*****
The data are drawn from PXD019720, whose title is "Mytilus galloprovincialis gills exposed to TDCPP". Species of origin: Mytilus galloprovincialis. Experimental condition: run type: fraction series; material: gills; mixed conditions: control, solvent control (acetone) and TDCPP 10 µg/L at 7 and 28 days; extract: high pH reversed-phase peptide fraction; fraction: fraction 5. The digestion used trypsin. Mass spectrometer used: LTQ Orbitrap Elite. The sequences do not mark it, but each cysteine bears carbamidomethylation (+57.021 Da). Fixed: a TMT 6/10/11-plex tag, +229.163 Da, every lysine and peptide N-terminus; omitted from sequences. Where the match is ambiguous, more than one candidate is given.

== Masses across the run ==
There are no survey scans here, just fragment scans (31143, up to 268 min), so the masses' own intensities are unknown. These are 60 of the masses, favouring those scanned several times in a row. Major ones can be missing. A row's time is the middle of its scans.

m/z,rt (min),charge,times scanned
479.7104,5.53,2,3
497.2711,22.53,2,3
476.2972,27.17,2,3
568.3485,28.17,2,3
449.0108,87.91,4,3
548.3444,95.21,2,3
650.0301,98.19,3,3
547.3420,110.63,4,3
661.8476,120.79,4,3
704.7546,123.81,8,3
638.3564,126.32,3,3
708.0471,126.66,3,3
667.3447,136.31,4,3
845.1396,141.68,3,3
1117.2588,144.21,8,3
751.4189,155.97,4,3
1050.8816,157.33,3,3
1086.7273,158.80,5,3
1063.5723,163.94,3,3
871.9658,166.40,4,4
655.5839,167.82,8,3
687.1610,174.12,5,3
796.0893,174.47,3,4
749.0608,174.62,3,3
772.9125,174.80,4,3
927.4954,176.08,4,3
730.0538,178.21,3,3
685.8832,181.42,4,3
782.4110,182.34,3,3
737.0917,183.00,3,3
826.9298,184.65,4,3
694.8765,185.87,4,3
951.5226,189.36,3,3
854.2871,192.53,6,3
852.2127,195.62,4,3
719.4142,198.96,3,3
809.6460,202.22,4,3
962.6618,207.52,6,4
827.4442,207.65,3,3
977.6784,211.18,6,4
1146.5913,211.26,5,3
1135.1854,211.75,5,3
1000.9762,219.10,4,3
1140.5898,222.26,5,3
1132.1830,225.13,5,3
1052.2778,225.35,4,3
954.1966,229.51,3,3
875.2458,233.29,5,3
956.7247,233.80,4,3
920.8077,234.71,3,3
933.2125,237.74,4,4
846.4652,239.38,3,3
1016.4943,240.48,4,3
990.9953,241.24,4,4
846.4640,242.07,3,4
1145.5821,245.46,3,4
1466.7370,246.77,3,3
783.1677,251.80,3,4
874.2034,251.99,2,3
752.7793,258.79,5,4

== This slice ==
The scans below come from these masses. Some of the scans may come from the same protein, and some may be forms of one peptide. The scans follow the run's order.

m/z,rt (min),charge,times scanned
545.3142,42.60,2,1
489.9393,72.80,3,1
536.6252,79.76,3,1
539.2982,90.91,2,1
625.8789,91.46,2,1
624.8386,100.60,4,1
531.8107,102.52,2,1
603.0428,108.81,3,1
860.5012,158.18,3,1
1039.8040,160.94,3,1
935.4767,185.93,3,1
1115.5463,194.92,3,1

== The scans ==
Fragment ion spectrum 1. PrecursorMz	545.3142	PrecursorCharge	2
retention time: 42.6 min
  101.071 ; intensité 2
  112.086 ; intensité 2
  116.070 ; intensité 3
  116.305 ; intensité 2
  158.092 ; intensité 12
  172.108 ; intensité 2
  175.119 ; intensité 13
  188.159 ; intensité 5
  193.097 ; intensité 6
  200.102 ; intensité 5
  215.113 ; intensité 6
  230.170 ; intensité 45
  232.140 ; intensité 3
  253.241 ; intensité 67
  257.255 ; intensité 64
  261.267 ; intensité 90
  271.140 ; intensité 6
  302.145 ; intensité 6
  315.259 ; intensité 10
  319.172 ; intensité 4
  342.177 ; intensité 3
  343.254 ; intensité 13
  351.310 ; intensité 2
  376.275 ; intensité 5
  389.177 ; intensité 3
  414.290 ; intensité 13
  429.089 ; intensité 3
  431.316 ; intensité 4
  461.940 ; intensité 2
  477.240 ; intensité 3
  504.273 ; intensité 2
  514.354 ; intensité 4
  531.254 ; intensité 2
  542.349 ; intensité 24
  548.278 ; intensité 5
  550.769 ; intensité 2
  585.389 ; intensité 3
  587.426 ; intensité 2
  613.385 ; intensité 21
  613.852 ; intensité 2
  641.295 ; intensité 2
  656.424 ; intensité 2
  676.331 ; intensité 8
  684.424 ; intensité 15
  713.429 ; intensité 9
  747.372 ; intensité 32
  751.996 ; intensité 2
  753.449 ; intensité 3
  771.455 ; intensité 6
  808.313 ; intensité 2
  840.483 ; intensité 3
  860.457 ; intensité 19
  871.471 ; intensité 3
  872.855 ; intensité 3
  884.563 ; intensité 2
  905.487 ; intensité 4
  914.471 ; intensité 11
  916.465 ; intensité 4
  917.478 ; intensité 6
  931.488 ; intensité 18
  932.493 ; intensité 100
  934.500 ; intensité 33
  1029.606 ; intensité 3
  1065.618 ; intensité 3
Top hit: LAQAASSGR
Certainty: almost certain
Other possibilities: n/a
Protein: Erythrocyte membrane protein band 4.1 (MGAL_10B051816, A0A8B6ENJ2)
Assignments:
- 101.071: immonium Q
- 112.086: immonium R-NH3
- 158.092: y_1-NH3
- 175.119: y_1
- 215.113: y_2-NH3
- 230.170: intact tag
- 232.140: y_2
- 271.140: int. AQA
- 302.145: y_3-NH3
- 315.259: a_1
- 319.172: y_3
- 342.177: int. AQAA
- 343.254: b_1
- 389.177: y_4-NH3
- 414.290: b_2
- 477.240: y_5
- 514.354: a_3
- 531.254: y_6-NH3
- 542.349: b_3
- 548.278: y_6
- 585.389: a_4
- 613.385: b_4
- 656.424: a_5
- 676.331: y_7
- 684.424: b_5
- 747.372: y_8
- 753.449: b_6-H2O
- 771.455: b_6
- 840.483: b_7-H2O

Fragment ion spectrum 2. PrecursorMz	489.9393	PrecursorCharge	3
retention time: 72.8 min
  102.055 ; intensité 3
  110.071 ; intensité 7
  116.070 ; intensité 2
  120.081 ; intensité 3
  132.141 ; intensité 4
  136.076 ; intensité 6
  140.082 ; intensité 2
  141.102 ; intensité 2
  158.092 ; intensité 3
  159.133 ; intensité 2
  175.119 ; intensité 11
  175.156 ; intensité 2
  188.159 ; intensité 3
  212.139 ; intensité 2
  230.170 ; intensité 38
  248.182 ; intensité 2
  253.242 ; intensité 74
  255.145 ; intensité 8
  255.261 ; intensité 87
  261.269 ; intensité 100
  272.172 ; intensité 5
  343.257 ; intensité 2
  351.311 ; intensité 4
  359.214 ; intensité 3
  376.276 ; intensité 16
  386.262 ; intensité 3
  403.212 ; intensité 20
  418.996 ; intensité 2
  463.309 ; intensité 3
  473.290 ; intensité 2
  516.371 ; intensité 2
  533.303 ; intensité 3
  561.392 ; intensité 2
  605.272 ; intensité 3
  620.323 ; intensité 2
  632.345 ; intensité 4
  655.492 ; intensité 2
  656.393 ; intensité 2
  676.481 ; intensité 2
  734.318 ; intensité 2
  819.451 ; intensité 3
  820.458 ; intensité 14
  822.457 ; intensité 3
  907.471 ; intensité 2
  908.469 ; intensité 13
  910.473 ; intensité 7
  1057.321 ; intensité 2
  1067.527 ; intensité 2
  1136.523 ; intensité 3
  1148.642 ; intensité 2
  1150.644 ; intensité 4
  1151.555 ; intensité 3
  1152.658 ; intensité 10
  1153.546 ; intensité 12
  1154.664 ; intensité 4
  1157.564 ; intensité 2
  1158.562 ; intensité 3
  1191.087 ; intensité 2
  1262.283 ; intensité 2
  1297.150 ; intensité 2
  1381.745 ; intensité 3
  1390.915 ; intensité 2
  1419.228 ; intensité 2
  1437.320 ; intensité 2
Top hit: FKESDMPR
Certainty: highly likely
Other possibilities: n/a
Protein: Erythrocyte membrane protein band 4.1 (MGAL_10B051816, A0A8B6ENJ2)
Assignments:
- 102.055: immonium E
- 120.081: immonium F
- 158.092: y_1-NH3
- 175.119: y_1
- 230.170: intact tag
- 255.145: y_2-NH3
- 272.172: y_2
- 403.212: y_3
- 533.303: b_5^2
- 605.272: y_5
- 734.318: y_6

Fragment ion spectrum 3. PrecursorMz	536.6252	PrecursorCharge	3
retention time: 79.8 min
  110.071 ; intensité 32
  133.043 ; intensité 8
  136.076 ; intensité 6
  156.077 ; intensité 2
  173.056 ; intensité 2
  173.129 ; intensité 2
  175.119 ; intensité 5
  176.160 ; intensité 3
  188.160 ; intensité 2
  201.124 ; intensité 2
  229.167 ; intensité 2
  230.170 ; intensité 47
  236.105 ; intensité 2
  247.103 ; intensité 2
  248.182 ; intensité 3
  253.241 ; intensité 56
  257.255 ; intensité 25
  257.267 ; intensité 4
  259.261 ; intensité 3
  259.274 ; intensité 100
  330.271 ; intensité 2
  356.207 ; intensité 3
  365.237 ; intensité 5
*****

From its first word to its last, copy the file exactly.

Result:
The data are drawn from PXD019720, whose title is "Mytilus galloprovincialis gills exposed to TDCPP". Species of origin: Mytilus galloprovincialis. Experimental condition: run type: fraction series; material: gills; mixed conditions: control, solvent control (acetone) and TDCPP 10 µg/L at 7 and 28 days; extract: high pH reversed-phase peptide fraction; fraction: fraction 5. The digestion used trypsin. Mass spectrometer used: LTQ Orbitrap Elite. The sequences do not mark it, but each cysteine bears carbamidomethylation (+57.021 Da). Fixed: a TMT 6/10/11-plex tag, +229.163 Da, every lysine and peptide N-terminus; omitted from sequences. Where the match is ambiguous, more than one candidate is given.

== Masses across the run ==
There are no survey scans here, just fragment scans (31143, up to 268 min), so the masses' own intensities are unknown. These are 60 of the masses, favouring those scanned several times in a row. Major ones can be missing. A row's time is the middle of its scans.

m/z,rt (min),charge,times scanned
479.7104,5.53,2,3
497.2711,22.53,2,3
476.2972,27.17,2,3
568.3485,28.17,2,3
449.0108,87.91,4,3
548.3444,95.21,2,3
650.0301,98.19,3,3
547.3420,110.63,4,3
661.8476,120.79,4,3
704.7546,123.81,8,3
638.3564,126.32,3,3
708.0471,126.66,3,3
667.3447,136.31,4,3
845.1396,141.68,3,3
1117.2588,144.21,8,3
751.4189,155.97,4,3
1050.8816,157.33,3,3
1086.7273,158.80,5,3
1063.5723,163.94,3,3
871.9658,166.40,4,4
655.5839,167.82,8,3
687.1610,174.12,5,3
796.0893,174.47,3,4
749.0608,174.62,3,3
772.9125,174.80,4,3
927.4954,176.08,4,3
730.0538,178.21,3,3
685.8832,181.42,4,3
782.4110,182.34,3,3
737.0917,183.00,3,3
826.9298,184.65,4,3
694.8765,185.87,4,3
951.5226,189.36,3,3
854.2871,192.53,6,3
852.2127,195.62,4,3
719.4142,198.96,3,3
809.6460,202.22,4,3
962.6618,207.52,6,4
827.4442,207.65,3,3
977.6784,211.18,6,4
1146.5913,211.26,5,3
1135.1854,211.75,5,3
1000.9762,219.10,4,3
1140.5898,222.26,5,3
1132.1830,225.13,5,3
1052.2778,225.35,4,3
954.1966,229.51,3,3
875.2458,233.29,5,3
956.7247,233.80,4,3
920.8077,234.71,3,3
933.2125,237.74,4,4
846.4652,239.38,3,3
1016.4943,240.48,4,3
990.9953,241.24,4,4
846.4640,242.07,3,4
1145.5821,245.46,3,4
1466.7370,246.77,3,3
783.1677,251.80,3,4
874.2034,251.99,2,3
752.7793,258.79,5,4

== This slice ==
The scans below come from these masses. Some of the scans may come from the same protein, and some may be forms of one peptide. The scans follow the run's order.

m/z,rt (min),charge,times scanned
545.3142,42.60,2,1
489.9393,72.80,3,1
536.6252,79.76,3,1
539.2982,90.91,2,1
625.8789,91.46,2,1
624.8386,100.60,4,1
531.8107,102.52,2,1
603.0428,108.81,3,1
860.5012,158.18,3,1
1039.8040,160.94,3,1
935.4767,185.93,3,1
1115.5463,194.92,3,1

== The scans ==
Fragment ion spectrum 1. PrecursorMz	545.3142	PrecursorCharge	2
retention time: 42.6 min
  101.071 ; intensité 2
  112.086 ; intensité 2
  116.070 ; intensité 3
  116.305 ; intensité 2
  158.092 ; intensité 12
  172.108 ; intensité 2
  175.119 ; intensité 13
  188.159 ; intensité 5
  193.097 ; intensité 6
  200.102 ; intensité 5
  215.113 ; intensité 6
  230.170 ; intensité 45
  232.140 ; intensité 3
  253.241 ; intensité 67
  257.255 ; intensité 64
  261.267 ; intensité 90
  271.140 ; intensité 6
  302.145 ; intensité 6
  315.259 ; intensité 10
  319.172 ; intensité 4
  342.177 ; intensité 3
  343.254 ; intensité 13
  351.310 ; intensité 2
  376.275 ; intensité 5
  389.177 ; intensité 3
  414.290 ; intensité 13
  429.089 ; intensité 3
  431.316 ; intensité 4
  461.940 ; intensité 2
  477.240 ; intensité 3
  504.273 ; intensité 2
  514.354 ; intensité 4
  531.254 ; intensité 2
  542.349 ; intensité 24
  548.278 ; intensité 5
  550.769 ; intensité 2
  585.389 ; intensité 3
  587.426 ; intensité 2
  613.385 ; intensité 21
  613.852 ; intensité 2
  641.295 ; intensité 2
  656.424 ; intensité 2
  676.331 ; intensité 8
  684.424 ; intensité 15
  713.429 ; intensité 9
  747.372 ; intensité 32
  751.996 ; intensité 2
  753.449 ; intensité 3
  771.455 ; intensité 6
  808.313 ; intensité 2
  840.483 ; intensité 3
  860.457 ; intensité 19
  871.471 ; intensité 3
  872.855 ; intensité 3
  884.563 ; intensité 2
  905.487 ; intensité 4
  914.471 ; intensité 11
  916.465 ; intensité 4
  917.478 ; intensité 6
  931.488 ; intensité 18
  932.493 ; intensité 100
  934.500 ; intensité 33
  1029.606 ; intensité 3
  1065.618 ; intensité 3
Top hit: LAQAASSGR
Certainty: almost certain
Other possibilities: n/a
Protein: Erythrocyte membrane protein band 4.1 (MGAL_10B051816, A0A8B6ENJ2)
Assignments:
- 101.071: immonium Q
- 112.086: immonium R-NH3
- 158.092: y_1-NH3
- 175.119: y_1
- 215.113: y_2-NH3
- 230.170: intact tag
- 232.140: y_2
- 271.140: int. AQA
- 302.145: y_3-NH3
- 315.259: a_1
- 319.172: y_3
- 342.177: int. AQAA
- 343.254: b_1
- 389.177: y_4-NH3
- 414.290: b_2
- 477.240: y_5
- 514.354: a_3
- 531.254: y_6-NH3
- 542.349: b_3
- 548.278: y_6
- 585.389: a_4
- 613.385: b_4
- 656.424: a_5
- 676.331: y_7
- 684.424: b_5
- 747.372: y_8
- 753.449: b_6-H2O
- 771.455: b_6
- 840.483: b_7-H2O

Fragment ion spectrum 2. PrecursorMz	489.9393	PrecursorCharge	3
retention time: 72.8 min
  102.055 ; intensité 3
  110.071 ; intensité 7
  116.070 ; intensité 2
  120.081 ; intensité 3
  132.141 ; intensité 4
  136.076 ; intensité 6
  140.082 ; intensité 2
  141.102 ; intensité 2
  158.092 ; intensité 3
  159.133 ; intensité 2
  175.119 ; intensité 11
  175.156 ; intensité 2
  188.159 ; intensité 3
  212.139 ; intensité 2
  230.170 ; intensité 38
  248.182 ; intensité 2
  253.242 ; intensité 74
  255.145 ; intensité 8
  255.261 ; intensité 87
  261.269 ; intensité 100
  272.172 ; intensité 5
  343.257 ; intensité 2
  351.311 ; intensité 4
  359.214 ; intensité 3
  376.276 ; intensité 16
  386.262 ; intensité 3
  403.212 ; intensité 20
  418.996 ; intensité 2
  463.309 ; intensité 3
  473.290 ; intensité 2
  516.371 ; intensité 2
  533.303 ; intensité 3
  561.392 ; intensité 2
  605.272 ; intensité 3
  620.323 ; intensité 2
  632.345 ; intensité 4
  655.492 ; intensité 2
  656.393 ; intensité 2
  676.481 ; intensité 2
  734.318 ; intensité 2
  819.451 ; intensité 3
  820.458 ; intensité 14
  822.457 ; intensité 3
  907.471 ; intensité 2
  908.469 ; intensité 13
  910.473 ; intensité 7
  1057.321 ; intensité 2
  1067.527 ; intensité 2
  1136.523 ; intensité 3
  1148.642 ; intensité 2
  1150.644 ; intensité 4
  1151.555 ; intensité 3
  1152.658 ; intensité 10
  1153.546 ; intensité 12
  1154.664 ; intensité 4
  1157.564 ; intensité 2
  1158.562 ; intensité 3
  1191.087 ; intensité 2
  1262.283 ; intensité 2
  1297.150 ; intensité 2
  1381.745 ; intensité 3
  1390.915 ; intensité 2
  1419.228 ; intensité 2
  1437.320 ; intensité 2
Top hit: FKESDMPR
Certainty: highly likely
Other possibilities: n/a
Protein: Erythrocyte membrane protein band 4.1 (MGAL_10B051816, A0A8B6ENJ2)
Assignments:
- 102.055: immonium E
- 120.081: immonium F
- 158.092: y_1-NH3
- 175.119: y_1
- 230.170: intact tag
- 255.145: y_2-NH3
- 272.172: y_2
- 403.212: y_3
- 533.303: b_5^2
- 605.272: y_5
- 734.318: y_6

Fragment ion spectrum 3. PrecursorMz	536.6252	PrecursorCharge	3
retention time: 79.8 min
  110.071 ; intensité 32
  133.043 ; intensité 8
  136.076 ; intensité 6
  156.077 ; intensité 2
  173.056 ; intensité 2
  173.129 ; intensité 2
  175.119 ; intensité 5
  176.160 ; intensité 3
  188.160 ; intensité 2
  201.124 ; intensité 2
  229.167 ; intensité 2
  230.170 ; intensité 47
  236.105 ; intensité 2
  247.103 ; intensité 2
  248.182 ; intensité 3
  253.241 ; intensité 56
  257.255 ; intensité 25
  257.267 ; intensité 4
  259.261 ; intensité 3
  259.274 ; intensité 100
  330.271 ; intensité 2
  356.207 ; intensité 3
  365.237 ; intensité 5